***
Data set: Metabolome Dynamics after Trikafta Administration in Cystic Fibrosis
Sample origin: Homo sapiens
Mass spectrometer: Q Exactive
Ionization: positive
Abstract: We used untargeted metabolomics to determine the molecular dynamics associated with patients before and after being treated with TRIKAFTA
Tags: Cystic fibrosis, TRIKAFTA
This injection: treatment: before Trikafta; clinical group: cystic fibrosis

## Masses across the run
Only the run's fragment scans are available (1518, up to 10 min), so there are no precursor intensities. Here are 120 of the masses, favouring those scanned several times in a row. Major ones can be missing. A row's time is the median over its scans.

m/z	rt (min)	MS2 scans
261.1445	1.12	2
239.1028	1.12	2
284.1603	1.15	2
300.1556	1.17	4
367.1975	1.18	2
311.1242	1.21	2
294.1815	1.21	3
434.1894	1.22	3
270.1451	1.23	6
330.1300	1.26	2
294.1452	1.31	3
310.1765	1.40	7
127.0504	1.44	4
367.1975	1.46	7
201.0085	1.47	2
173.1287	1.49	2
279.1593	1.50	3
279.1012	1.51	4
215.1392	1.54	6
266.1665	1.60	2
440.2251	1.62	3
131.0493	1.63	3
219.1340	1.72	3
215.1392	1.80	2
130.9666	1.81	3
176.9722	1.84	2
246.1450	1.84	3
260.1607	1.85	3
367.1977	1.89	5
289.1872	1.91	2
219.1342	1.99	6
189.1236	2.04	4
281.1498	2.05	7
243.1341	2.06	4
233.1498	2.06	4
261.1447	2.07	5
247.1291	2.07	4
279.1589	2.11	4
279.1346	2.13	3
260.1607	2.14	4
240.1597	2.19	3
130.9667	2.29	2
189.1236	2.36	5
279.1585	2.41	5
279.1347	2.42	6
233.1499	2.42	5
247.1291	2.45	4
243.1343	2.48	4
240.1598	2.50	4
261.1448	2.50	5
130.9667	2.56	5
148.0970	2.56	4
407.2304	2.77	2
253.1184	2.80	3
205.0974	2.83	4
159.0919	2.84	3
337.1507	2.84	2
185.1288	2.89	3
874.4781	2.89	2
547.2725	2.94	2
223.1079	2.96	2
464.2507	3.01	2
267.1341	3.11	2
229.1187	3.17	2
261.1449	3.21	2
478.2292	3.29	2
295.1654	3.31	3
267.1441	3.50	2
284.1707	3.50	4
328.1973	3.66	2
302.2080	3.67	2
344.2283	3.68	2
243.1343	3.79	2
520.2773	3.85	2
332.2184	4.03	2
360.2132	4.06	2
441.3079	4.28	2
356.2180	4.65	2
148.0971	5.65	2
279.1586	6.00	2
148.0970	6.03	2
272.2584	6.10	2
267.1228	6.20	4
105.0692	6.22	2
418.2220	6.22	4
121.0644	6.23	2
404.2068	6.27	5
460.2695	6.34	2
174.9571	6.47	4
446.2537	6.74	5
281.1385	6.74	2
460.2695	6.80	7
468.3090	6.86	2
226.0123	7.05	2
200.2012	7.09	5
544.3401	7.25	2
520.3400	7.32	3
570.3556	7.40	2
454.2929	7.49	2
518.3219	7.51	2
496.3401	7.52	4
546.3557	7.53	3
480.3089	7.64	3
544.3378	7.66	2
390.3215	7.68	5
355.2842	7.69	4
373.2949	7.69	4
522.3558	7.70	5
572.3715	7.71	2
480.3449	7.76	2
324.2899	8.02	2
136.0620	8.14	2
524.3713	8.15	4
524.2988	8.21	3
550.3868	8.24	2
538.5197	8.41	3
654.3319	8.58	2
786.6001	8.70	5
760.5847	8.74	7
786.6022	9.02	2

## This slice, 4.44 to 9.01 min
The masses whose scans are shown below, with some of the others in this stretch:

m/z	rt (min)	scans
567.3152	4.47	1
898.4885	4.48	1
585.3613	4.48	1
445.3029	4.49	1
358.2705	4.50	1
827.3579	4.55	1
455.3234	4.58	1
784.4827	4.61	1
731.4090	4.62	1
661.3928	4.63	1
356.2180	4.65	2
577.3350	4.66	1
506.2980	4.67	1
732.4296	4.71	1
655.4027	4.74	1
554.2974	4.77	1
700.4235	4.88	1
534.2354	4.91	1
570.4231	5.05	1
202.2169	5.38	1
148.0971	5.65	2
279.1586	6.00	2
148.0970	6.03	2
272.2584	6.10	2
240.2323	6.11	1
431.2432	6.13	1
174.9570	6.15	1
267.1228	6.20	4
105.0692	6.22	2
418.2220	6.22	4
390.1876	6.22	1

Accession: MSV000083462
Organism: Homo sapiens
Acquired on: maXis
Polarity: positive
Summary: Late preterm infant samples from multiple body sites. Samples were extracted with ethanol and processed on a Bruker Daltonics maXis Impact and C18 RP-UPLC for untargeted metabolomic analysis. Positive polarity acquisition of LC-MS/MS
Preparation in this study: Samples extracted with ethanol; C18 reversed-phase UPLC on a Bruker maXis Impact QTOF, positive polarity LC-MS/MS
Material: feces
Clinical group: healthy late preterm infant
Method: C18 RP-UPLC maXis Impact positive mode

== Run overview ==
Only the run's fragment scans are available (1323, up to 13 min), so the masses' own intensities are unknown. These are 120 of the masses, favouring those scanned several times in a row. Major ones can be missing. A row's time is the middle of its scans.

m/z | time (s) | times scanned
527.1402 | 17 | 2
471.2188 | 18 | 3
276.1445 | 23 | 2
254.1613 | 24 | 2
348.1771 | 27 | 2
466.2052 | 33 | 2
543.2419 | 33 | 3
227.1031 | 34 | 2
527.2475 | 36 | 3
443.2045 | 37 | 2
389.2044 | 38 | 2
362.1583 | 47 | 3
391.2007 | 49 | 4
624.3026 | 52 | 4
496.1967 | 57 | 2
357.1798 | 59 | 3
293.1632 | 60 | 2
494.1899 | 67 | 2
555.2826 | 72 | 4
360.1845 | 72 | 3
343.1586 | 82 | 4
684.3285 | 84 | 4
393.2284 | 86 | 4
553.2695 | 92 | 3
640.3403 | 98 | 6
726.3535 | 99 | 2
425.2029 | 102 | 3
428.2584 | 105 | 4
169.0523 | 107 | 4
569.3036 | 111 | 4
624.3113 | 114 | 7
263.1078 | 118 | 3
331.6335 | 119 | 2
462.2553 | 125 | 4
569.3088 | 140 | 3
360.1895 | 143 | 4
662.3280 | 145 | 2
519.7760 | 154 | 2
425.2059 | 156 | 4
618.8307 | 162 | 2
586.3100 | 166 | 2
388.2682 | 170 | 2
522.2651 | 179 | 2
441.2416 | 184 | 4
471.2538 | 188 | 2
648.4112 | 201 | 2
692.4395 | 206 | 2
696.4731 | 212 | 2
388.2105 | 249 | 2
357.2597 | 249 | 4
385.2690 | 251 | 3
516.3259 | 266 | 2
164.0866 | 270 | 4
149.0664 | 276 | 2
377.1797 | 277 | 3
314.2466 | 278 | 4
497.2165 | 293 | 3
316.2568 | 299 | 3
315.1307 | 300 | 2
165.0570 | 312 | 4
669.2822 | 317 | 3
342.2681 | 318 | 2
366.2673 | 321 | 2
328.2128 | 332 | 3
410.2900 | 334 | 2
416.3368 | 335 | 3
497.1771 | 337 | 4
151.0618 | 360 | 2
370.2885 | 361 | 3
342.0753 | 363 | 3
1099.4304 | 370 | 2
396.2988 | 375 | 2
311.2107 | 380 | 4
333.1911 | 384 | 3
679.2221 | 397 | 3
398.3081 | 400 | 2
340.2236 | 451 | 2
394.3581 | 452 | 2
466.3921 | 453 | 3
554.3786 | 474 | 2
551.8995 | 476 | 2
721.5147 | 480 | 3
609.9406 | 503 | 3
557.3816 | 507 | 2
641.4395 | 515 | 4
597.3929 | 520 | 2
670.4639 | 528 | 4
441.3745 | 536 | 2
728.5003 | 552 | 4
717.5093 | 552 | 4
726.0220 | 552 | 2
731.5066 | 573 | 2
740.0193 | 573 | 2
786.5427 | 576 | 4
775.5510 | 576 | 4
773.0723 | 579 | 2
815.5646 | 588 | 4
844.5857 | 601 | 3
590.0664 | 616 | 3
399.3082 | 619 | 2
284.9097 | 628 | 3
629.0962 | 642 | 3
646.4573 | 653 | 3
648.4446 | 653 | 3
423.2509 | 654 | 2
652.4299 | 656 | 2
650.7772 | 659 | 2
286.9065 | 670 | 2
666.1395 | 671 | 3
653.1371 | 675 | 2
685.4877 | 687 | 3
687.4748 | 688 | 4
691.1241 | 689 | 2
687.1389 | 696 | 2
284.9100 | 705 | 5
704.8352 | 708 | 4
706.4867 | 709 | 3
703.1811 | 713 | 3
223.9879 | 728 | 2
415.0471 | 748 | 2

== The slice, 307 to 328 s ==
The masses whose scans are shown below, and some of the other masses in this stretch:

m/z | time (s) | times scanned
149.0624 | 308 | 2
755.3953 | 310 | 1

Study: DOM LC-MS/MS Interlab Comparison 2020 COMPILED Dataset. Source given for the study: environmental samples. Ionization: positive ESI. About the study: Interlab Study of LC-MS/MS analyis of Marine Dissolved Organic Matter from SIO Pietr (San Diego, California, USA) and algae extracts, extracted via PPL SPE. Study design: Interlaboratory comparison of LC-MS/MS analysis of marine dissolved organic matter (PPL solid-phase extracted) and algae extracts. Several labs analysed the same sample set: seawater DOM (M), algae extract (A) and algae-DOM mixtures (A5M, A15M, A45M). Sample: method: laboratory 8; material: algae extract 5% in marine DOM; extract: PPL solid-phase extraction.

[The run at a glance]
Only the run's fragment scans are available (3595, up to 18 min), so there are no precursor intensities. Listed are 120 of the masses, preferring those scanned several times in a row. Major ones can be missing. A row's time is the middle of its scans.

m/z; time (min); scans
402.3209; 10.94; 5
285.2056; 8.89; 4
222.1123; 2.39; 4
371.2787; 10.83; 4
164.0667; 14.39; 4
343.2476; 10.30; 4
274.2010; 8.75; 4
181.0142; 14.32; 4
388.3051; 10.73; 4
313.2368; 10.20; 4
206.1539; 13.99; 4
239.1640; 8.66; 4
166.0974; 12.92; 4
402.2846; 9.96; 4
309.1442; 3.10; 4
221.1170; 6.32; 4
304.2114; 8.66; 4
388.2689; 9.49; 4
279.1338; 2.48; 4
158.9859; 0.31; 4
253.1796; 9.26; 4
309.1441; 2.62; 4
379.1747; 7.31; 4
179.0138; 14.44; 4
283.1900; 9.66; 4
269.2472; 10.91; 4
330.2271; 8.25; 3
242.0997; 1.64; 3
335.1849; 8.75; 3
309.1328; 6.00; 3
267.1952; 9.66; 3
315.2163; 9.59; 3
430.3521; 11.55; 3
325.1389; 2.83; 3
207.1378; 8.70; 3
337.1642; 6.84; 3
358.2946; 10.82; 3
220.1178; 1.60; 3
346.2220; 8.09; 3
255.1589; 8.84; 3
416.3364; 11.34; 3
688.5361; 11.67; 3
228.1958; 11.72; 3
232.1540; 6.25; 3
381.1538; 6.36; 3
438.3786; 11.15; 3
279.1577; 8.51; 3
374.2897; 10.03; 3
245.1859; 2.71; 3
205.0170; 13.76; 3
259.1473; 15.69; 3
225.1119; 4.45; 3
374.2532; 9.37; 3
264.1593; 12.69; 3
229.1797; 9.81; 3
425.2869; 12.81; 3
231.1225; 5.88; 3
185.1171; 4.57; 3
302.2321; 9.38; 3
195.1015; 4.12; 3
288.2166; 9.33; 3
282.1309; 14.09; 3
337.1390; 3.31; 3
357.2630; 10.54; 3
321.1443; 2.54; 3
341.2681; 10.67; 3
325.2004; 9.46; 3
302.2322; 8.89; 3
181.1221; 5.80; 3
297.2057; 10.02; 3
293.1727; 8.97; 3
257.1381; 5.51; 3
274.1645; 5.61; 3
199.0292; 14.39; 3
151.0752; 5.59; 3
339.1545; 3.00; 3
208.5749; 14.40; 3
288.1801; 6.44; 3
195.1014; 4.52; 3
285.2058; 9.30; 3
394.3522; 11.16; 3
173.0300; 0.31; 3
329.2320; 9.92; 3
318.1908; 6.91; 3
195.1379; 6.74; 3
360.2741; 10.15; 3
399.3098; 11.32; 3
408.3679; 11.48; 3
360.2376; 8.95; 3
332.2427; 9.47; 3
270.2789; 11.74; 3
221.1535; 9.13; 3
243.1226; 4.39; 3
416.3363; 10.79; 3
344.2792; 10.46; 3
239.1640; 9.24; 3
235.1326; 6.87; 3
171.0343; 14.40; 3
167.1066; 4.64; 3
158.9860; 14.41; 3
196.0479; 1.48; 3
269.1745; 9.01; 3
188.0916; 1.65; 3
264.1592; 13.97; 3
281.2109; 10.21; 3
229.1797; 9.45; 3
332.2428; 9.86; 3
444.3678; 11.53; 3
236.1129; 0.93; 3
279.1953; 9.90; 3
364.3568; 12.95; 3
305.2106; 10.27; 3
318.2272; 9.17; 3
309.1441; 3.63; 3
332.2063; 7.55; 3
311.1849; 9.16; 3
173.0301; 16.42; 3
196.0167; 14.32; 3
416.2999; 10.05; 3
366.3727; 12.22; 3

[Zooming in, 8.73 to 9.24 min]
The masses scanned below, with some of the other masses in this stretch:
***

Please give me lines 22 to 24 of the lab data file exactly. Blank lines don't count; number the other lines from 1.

310.1765	1.40	7
127.0504	1.44	4
367.1975	1.46	7